Was Jake DeBrusk Playing With A Concussion?
Are the NHL and NHLPA truly enforcing concussion protocol and awareness? If what Boston Bruins winger Jake DeBrusk told the media Friday is any indication, then the answer is not enough. While DeBrusk never specifically said that he was concussed after he was lit up by Maple Leafs forward Nazem Kadri in Game 2 of the first round on April 13, he clearly intimated that he was and that he still kept playing games after that.
“I think everybody saw what happened in Game 2 against Toronto” DeBrusk said when asked about his injuries Friday. “From then on, I was battling some things here and there, but nothing that I didn’t think that I could play through. This time of year, it’s just a matter of will.”
He was then asked directly if he was concussed from the hit.
“I mean it was pretty blatant, the play,” DeBrusk said. “That’s all I’m going to really say on it. I mean, I’ve talked about that incident way too much this year and just kind of looking forward and moving past it.”
Kadri crosschecked DeBrusk in the face, and the Boston forward was forced to leave the ice. Kadri was suspended for the remainder of the series, while DeBrusk never missed a game.
The NHL, like the NFL, has been in the middle of concussion lawsuits for the last few years. As a result, the league has taken steps to prevent players from playing with head injuries. From concussion protocol to independent spotters who have the ability to remove players from the game, the NHL has improved in this area. Of course, just because the league has improved doesn’t mean it’s always upholding their new standards when it comes to concussion protocol and awareness.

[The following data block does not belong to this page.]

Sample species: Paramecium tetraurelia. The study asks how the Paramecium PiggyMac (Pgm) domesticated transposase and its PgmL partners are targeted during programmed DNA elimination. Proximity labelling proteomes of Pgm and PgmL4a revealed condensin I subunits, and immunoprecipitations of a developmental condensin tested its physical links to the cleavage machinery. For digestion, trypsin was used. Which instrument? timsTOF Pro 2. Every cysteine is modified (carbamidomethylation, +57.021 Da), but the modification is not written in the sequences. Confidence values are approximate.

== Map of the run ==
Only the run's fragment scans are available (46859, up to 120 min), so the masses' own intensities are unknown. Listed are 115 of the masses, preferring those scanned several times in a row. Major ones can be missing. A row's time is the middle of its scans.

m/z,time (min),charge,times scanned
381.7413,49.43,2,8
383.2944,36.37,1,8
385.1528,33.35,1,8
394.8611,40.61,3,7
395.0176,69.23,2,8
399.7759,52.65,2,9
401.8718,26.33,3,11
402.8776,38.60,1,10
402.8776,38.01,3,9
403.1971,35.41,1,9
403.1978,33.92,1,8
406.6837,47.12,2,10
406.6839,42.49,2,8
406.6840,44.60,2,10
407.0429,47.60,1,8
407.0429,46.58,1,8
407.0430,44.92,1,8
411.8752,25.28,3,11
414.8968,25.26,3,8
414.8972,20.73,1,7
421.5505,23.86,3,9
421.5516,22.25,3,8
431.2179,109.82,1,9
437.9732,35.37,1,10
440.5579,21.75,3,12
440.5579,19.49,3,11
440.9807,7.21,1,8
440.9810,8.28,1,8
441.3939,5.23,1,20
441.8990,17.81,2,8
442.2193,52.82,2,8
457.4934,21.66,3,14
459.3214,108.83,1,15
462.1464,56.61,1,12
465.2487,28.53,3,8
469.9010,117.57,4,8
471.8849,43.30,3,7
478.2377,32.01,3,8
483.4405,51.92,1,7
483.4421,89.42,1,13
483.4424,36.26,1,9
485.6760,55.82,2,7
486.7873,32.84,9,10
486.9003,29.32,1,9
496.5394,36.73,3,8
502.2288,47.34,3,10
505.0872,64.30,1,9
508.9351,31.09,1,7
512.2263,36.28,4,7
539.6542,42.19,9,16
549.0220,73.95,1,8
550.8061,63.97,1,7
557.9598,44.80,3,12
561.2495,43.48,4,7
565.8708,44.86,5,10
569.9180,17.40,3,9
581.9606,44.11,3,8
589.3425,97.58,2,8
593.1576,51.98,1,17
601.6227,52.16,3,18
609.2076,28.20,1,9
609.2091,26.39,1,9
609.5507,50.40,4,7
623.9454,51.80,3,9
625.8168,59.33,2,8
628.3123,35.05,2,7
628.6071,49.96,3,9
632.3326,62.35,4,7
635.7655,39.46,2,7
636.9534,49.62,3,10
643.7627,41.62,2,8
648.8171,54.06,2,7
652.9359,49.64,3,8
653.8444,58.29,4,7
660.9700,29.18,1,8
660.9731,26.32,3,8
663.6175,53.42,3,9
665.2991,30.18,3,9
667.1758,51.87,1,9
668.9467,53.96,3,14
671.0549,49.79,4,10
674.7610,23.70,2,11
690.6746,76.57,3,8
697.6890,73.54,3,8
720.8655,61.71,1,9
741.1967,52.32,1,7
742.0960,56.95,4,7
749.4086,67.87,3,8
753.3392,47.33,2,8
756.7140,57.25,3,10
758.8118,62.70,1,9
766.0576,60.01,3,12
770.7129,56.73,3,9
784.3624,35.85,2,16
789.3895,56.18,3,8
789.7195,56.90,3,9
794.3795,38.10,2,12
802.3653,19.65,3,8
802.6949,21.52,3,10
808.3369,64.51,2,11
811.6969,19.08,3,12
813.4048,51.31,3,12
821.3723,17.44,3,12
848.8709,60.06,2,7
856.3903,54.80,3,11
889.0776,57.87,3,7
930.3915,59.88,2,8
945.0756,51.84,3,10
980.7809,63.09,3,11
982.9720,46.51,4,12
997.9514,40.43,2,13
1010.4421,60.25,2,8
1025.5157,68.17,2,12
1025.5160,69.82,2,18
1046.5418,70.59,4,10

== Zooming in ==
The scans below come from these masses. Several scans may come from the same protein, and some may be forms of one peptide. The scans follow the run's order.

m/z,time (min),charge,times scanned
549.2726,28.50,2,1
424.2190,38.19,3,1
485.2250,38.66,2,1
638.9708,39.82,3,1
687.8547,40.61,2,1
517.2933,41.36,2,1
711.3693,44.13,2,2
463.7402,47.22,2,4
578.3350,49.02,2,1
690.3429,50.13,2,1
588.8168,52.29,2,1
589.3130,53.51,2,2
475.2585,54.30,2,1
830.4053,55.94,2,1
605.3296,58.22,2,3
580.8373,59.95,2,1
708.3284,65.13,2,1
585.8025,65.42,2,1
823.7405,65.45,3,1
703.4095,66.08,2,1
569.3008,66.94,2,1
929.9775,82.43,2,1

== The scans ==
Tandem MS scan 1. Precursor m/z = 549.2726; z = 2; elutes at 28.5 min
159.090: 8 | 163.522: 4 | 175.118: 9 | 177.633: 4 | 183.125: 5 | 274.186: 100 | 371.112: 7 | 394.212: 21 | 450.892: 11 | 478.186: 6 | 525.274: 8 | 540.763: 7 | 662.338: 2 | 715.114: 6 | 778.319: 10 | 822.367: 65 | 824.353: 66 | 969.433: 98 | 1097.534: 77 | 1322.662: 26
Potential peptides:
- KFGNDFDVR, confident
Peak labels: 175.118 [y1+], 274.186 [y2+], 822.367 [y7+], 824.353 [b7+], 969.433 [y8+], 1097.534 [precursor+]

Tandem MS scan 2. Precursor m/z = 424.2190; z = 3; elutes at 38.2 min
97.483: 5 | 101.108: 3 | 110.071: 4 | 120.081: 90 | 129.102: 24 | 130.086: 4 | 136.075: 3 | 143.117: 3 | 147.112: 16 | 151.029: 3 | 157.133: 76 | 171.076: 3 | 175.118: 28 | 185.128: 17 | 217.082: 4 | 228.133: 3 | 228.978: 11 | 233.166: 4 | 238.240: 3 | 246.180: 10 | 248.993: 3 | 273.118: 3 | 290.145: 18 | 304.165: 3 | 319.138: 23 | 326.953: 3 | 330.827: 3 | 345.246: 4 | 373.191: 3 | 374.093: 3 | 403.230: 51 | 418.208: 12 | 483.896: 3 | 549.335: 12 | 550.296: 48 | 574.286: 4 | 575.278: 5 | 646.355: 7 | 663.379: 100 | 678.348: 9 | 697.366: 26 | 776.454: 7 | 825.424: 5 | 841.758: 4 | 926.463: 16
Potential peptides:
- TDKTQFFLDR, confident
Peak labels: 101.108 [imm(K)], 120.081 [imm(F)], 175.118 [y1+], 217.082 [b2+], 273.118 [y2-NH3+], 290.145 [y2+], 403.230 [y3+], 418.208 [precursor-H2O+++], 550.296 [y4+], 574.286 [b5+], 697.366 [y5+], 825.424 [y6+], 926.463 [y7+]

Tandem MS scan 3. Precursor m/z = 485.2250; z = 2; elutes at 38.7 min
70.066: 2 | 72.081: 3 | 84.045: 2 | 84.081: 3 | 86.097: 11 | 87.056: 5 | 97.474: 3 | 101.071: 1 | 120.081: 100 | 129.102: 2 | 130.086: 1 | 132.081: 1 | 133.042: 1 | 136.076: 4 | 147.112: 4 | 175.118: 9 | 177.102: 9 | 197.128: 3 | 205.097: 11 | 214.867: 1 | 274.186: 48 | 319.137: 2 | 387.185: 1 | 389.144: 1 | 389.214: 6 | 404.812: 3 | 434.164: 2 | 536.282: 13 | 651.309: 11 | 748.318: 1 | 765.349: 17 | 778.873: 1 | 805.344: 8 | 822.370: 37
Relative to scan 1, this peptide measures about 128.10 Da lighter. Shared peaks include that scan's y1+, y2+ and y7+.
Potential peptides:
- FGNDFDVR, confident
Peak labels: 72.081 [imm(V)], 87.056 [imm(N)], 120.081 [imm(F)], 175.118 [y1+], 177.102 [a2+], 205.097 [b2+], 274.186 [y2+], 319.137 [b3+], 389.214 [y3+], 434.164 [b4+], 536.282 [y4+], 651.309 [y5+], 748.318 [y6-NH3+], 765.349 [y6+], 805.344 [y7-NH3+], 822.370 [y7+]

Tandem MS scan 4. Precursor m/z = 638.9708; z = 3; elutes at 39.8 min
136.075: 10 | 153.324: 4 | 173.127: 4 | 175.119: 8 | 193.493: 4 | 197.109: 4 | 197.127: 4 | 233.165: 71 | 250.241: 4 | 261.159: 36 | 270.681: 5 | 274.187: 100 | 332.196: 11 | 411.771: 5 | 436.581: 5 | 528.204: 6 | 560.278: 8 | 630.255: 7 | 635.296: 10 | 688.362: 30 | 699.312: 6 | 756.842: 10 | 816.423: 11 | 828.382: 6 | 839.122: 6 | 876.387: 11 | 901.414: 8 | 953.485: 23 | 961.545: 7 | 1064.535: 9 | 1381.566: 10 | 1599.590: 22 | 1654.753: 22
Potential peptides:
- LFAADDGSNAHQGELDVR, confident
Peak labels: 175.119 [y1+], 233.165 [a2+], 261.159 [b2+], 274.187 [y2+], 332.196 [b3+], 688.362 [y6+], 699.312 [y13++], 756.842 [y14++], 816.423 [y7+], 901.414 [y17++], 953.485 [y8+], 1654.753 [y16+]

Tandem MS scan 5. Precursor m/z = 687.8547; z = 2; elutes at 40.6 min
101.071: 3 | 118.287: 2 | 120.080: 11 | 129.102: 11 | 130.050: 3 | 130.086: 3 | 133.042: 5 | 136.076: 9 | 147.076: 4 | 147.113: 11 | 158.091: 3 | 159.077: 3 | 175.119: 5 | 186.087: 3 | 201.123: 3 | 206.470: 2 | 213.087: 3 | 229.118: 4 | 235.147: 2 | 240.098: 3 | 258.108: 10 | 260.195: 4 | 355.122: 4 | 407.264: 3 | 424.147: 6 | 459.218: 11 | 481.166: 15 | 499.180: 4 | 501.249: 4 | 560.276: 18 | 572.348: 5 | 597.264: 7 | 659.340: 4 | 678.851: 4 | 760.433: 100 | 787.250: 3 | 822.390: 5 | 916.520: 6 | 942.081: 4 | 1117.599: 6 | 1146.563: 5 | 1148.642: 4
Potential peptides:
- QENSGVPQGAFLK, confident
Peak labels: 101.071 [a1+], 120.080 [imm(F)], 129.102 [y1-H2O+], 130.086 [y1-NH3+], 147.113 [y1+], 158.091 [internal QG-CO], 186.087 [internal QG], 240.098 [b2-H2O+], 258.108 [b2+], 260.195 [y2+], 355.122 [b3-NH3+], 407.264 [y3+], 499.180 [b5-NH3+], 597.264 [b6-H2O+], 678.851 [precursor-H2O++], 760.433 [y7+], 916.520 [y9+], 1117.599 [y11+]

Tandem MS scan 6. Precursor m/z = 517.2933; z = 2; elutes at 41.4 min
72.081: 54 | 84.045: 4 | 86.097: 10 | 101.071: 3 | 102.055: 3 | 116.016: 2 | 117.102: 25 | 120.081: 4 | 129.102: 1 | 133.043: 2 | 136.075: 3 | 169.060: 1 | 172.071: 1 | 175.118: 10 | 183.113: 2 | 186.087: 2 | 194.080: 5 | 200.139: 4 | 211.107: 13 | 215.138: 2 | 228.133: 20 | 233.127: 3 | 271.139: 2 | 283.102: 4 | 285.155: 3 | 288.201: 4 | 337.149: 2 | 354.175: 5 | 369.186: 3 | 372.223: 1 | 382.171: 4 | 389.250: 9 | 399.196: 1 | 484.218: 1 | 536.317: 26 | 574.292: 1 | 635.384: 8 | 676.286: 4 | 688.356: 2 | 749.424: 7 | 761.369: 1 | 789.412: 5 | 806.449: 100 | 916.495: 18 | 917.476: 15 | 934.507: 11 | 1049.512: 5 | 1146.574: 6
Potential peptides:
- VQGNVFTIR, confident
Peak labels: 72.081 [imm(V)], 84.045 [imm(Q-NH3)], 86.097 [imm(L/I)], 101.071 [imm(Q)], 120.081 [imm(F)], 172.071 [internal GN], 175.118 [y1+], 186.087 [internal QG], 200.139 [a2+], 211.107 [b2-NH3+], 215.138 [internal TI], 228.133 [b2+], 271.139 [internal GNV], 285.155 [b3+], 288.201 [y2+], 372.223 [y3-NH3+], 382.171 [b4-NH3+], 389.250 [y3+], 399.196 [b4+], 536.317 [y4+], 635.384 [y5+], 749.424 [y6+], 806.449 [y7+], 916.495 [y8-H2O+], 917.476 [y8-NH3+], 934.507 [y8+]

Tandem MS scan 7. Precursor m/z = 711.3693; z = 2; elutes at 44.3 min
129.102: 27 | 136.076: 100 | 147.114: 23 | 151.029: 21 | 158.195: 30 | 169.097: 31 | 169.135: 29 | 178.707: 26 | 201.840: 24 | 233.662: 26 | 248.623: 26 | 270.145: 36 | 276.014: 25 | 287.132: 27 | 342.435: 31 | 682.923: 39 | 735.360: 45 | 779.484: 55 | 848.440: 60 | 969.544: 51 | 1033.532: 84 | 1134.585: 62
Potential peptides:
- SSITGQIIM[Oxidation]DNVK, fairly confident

Considering how Boston handled the Matt Grzelcyk concussion later in the playoffs, it appears DeBrusk, knowing he had a chance to win the Stanley Cup, hid his symptoms from the Bruins medical staff. Team medical staffs and league spotters know there is a microscope on them and are more careful these days. The onus also falls on the player and while no one is knocking DeBrusk’s toughness, you can question his judgment. You can, however, also knock the NHL’s and NHLPA’s failure to not only better detect concussions but to educate their players of how much risk is truly involved if they keep playing.
Until the league and PA change the culture surrounding concussions and acknowledge the science that links concussions to CTE and symptoms from brain damage later in life, players likely won’t acknowledge the concussion in the heat of the moment. DeBrusk is example A of this dilemma that is still very much plaguing the NHL. As DeBrusk said above, he’s trying to move forward and look past his latest concussion (he missed ten games in December with a concussion) and that’s fine, but the main problem is the NHL and NHLPA can’t move past their archaic views and handling of concussions. Until they do, players will keep doing what DeBrusk did, thinking they’re simply taking one for the team and not acknowledging they’re hurting themselves now and in the future.